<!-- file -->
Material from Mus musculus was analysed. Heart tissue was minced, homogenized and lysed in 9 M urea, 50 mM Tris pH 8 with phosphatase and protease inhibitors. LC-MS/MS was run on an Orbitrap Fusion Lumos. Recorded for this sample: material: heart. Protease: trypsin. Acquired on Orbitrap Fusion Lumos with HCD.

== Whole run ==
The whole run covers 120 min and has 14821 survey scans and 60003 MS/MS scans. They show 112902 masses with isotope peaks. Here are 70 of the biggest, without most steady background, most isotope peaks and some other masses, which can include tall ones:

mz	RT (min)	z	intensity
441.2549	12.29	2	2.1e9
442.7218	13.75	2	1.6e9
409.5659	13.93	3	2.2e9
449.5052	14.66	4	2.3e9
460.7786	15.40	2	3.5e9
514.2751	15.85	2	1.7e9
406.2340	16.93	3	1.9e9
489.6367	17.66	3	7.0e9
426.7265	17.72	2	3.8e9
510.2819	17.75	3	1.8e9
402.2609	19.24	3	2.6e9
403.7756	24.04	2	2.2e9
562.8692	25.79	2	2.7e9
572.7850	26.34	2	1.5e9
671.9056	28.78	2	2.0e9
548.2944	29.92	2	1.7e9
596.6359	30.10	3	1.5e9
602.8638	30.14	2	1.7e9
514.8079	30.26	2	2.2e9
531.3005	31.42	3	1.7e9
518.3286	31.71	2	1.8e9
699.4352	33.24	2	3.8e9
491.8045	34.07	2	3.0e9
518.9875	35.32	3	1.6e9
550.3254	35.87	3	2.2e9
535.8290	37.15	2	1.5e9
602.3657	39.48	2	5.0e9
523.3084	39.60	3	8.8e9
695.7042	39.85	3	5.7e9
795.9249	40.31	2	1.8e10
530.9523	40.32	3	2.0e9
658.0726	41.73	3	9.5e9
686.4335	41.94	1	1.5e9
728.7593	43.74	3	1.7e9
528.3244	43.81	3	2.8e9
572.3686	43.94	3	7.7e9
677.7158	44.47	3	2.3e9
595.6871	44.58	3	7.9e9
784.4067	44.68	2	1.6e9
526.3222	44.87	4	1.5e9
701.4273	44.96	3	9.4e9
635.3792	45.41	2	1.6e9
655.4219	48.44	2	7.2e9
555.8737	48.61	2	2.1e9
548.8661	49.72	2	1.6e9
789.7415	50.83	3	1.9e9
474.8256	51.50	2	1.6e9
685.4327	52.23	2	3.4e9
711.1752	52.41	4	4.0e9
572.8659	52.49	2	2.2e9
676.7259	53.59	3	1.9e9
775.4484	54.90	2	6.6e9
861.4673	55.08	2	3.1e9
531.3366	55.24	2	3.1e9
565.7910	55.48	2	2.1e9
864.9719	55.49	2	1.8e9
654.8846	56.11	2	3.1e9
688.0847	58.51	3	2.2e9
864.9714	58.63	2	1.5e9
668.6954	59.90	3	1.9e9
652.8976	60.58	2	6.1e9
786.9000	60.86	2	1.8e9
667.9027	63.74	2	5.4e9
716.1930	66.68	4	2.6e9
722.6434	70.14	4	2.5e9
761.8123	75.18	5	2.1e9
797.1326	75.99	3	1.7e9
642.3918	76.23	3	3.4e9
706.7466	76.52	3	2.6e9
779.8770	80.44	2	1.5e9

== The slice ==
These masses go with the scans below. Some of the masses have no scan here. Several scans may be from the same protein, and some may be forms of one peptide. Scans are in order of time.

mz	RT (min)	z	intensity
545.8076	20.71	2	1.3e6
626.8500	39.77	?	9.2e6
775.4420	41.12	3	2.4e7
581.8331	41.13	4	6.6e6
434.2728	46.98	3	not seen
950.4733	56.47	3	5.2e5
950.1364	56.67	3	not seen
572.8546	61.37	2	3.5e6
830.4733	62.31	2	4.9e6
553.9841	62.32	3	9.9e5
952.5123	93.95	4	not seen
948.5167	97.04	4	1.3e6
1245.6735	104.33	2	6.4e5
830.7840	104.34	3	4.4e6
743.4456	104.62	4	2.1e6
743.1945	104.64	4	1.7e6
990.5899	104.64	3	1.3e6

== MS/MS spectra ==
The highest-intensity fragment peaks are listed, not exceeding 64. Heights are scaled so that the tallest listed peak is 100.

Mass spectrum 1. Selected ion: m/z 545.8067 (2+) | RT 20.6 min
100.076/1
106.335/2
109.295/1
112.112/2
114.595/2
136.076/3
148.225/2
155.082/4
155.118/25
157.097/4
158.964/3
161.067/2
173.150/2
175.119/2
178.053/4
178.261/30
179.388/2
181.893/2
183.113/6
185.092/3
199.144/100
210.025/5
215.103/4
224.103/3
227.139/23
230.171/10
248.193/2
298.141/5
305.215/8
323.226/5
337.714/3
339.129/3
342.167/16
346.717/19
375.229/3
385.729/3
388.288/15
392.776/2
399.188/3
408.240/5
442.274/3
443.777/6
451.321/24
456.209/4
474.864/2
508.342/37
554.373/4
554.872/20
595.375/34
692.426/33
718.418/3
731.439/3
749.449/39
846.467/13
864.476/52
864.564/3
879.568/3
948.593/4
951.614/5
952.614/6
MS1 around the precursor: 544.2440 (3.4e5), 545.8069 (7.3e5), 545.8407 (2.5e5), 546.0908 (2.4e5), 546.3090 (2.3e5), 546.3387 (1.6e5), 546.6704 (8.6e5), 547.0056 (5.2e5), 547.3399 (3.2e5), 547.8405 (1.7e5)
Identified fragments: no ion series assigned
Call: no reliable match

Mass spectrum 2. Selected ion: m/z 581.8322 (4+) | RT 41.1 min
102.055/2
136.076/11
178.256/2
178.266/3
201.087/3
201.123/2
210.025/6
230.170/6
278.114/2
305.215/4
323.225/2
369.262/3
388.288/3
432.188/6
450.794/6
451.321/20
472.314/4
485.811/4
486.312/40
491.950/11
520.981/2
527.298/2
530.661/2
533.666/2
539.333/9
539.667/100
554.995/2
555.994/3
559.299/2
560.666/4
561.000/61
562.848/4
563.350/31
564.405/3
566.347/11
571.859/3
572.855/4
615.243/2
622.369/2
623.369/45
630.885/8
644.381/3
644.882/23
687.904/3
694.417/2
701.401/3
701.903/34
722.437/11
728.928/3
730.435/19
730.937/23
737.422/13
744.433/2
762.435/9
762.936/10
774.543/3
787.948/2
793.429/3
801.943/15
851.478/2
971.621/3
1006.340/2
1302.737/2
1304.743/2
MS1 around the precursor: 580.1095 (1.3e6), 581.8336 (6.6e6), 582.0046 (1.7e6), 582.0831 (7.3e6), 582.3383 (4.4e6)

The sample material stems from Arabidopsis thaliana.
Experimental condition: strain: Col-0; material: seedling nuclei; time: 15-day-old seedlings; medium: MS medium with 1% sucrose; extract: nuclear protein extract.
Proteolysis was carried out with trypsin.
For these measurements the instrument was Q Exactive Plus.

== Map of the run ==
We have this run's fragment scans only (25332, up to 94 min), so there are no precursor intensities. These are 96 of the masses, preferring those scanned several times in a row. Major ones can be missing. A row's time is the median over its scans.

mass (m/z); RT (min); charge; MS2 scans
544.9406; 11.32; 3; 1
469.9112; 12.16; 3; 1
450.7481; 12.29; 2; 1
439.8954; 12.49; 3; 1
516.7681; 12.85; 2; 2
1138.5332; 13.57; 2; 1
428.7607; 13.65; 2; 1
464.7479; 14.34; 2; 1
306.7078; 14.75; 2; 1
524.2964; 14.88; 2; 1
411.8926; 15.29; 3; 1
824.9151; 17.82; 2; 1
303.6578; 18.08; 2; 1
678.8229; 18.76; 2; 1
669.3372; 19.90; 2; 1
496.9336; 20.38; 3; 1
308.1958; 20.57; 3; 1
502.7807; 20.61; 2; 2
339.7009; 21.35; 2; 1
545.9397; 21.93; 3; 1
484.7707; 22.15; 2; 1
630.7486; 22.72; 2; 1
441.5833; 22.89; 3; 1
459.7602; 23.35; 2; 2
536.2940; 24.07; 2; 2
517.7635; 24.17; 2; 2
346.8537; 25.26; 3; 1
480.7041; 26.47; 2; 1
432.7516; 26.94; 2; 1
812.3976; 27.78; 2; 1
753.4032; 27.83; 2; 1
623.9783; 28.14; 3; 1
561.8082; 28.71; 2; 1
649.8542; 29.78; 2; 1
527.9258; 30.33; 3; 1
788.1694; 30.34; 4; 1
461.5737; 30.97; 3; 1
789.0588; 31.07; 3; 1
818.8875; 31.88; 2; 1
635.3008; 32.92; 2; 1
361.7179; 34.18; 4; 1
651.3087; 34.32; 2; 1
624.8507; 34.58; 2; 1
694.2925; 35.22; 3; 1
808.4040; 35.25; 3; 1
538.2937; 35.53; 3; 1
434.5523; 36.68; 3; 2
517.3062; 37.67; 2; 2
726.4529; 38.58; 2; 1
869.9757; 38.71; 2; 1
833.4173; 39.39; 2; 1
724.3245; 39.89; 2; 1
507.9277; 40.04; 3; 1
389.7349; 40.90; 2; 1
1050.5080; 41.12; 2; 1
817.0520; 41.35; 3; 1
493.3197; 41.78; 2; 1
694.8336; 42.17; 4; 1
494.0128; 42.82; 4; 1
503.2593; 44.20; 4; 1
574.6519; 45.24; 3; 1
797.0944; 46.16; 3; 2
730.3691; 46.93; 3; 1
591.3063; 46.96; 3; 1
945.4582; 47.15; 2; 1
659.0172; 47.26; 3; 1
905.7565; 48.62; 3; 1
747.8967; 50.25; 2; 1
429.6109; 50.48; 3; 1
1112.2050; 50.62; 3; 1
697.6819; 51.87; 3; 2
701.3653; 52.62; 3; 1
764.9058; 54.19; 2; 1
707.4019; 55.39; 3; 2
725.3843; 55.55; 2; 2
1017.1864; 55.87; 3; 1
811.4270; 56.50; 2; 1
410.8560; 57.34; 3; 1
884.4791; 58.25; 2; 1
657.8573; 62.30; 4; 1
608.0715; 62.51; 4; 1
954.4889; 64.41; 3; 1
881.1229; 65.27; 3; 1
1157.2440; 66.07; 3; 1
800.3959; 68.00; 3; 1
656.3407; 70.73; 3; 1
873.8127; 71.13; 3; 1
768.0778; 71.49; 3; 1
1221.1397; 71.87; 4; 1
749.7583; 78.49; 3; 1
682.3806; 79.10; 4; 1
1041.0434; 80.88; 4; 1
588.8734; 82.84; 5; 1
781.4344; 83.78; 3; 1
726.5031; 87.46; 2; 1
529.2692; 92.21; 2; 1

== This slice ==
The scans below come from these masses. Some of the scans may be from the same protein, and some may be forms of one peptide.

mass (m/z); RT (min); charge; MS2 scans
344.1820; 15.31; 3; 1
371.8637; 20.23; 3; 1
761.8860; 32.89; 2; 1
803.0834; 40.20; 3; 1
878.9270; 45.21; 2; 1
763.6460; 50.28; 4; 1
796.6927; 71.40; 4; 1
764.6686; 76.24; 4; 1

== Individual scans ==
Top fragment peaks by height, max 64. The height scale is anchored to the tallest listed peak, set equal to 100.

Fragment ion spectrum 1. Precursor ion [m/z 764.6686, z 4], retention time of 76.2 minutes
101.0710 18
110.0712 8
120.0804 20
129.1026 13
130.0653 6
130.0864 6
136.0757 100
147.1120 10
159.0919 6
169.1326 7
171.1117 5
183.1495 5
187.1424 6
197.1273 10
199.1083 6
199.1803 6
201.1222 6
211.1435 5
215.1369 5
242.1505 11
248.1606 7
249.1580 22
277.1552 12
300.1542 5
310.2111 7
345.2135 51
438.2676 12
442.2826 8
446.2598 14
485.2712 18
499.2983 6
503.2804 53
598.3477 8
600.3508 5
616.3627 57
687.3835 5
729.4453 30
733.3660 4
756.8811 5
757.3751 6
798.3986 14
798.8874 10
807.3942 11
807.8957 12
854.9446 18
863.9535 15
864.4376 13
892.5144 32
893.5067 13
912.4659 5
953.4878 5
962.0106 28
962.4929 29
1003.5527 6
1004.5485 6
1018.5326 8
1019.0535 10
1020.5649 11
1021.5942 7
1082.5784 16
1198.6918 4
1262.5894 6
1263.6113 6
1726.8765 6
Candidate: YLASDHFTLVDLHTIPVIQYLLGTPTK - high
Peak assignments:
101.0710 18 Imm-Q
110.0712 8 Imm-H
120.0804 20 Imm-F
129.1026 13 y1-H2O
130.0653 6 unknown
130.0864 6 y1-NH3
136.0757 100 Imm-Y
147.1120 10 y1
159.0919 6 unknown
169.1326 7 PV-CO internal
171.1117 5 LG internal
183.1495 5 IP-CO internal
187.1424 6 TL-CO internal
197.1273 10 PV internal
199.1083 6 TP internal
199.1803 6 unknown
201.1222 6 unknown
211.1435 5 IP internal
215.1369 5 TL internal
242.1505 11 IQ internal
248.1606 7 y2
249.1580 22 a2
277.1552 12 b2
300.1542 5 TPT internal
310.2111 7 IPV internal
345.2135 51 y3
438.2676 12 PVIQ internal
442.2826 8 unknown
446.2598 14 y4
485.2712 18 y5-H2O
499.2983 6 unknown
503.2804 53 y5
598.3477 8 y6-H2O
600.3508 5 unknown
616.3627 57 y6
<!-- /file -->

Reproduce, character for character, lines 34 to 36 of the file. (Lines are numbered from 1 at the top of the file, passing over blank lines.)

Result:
795.9249	40.31	2	1.8e10
530.9523	40.32	3	2.0e9
658.0726	41.73	3	9.5e9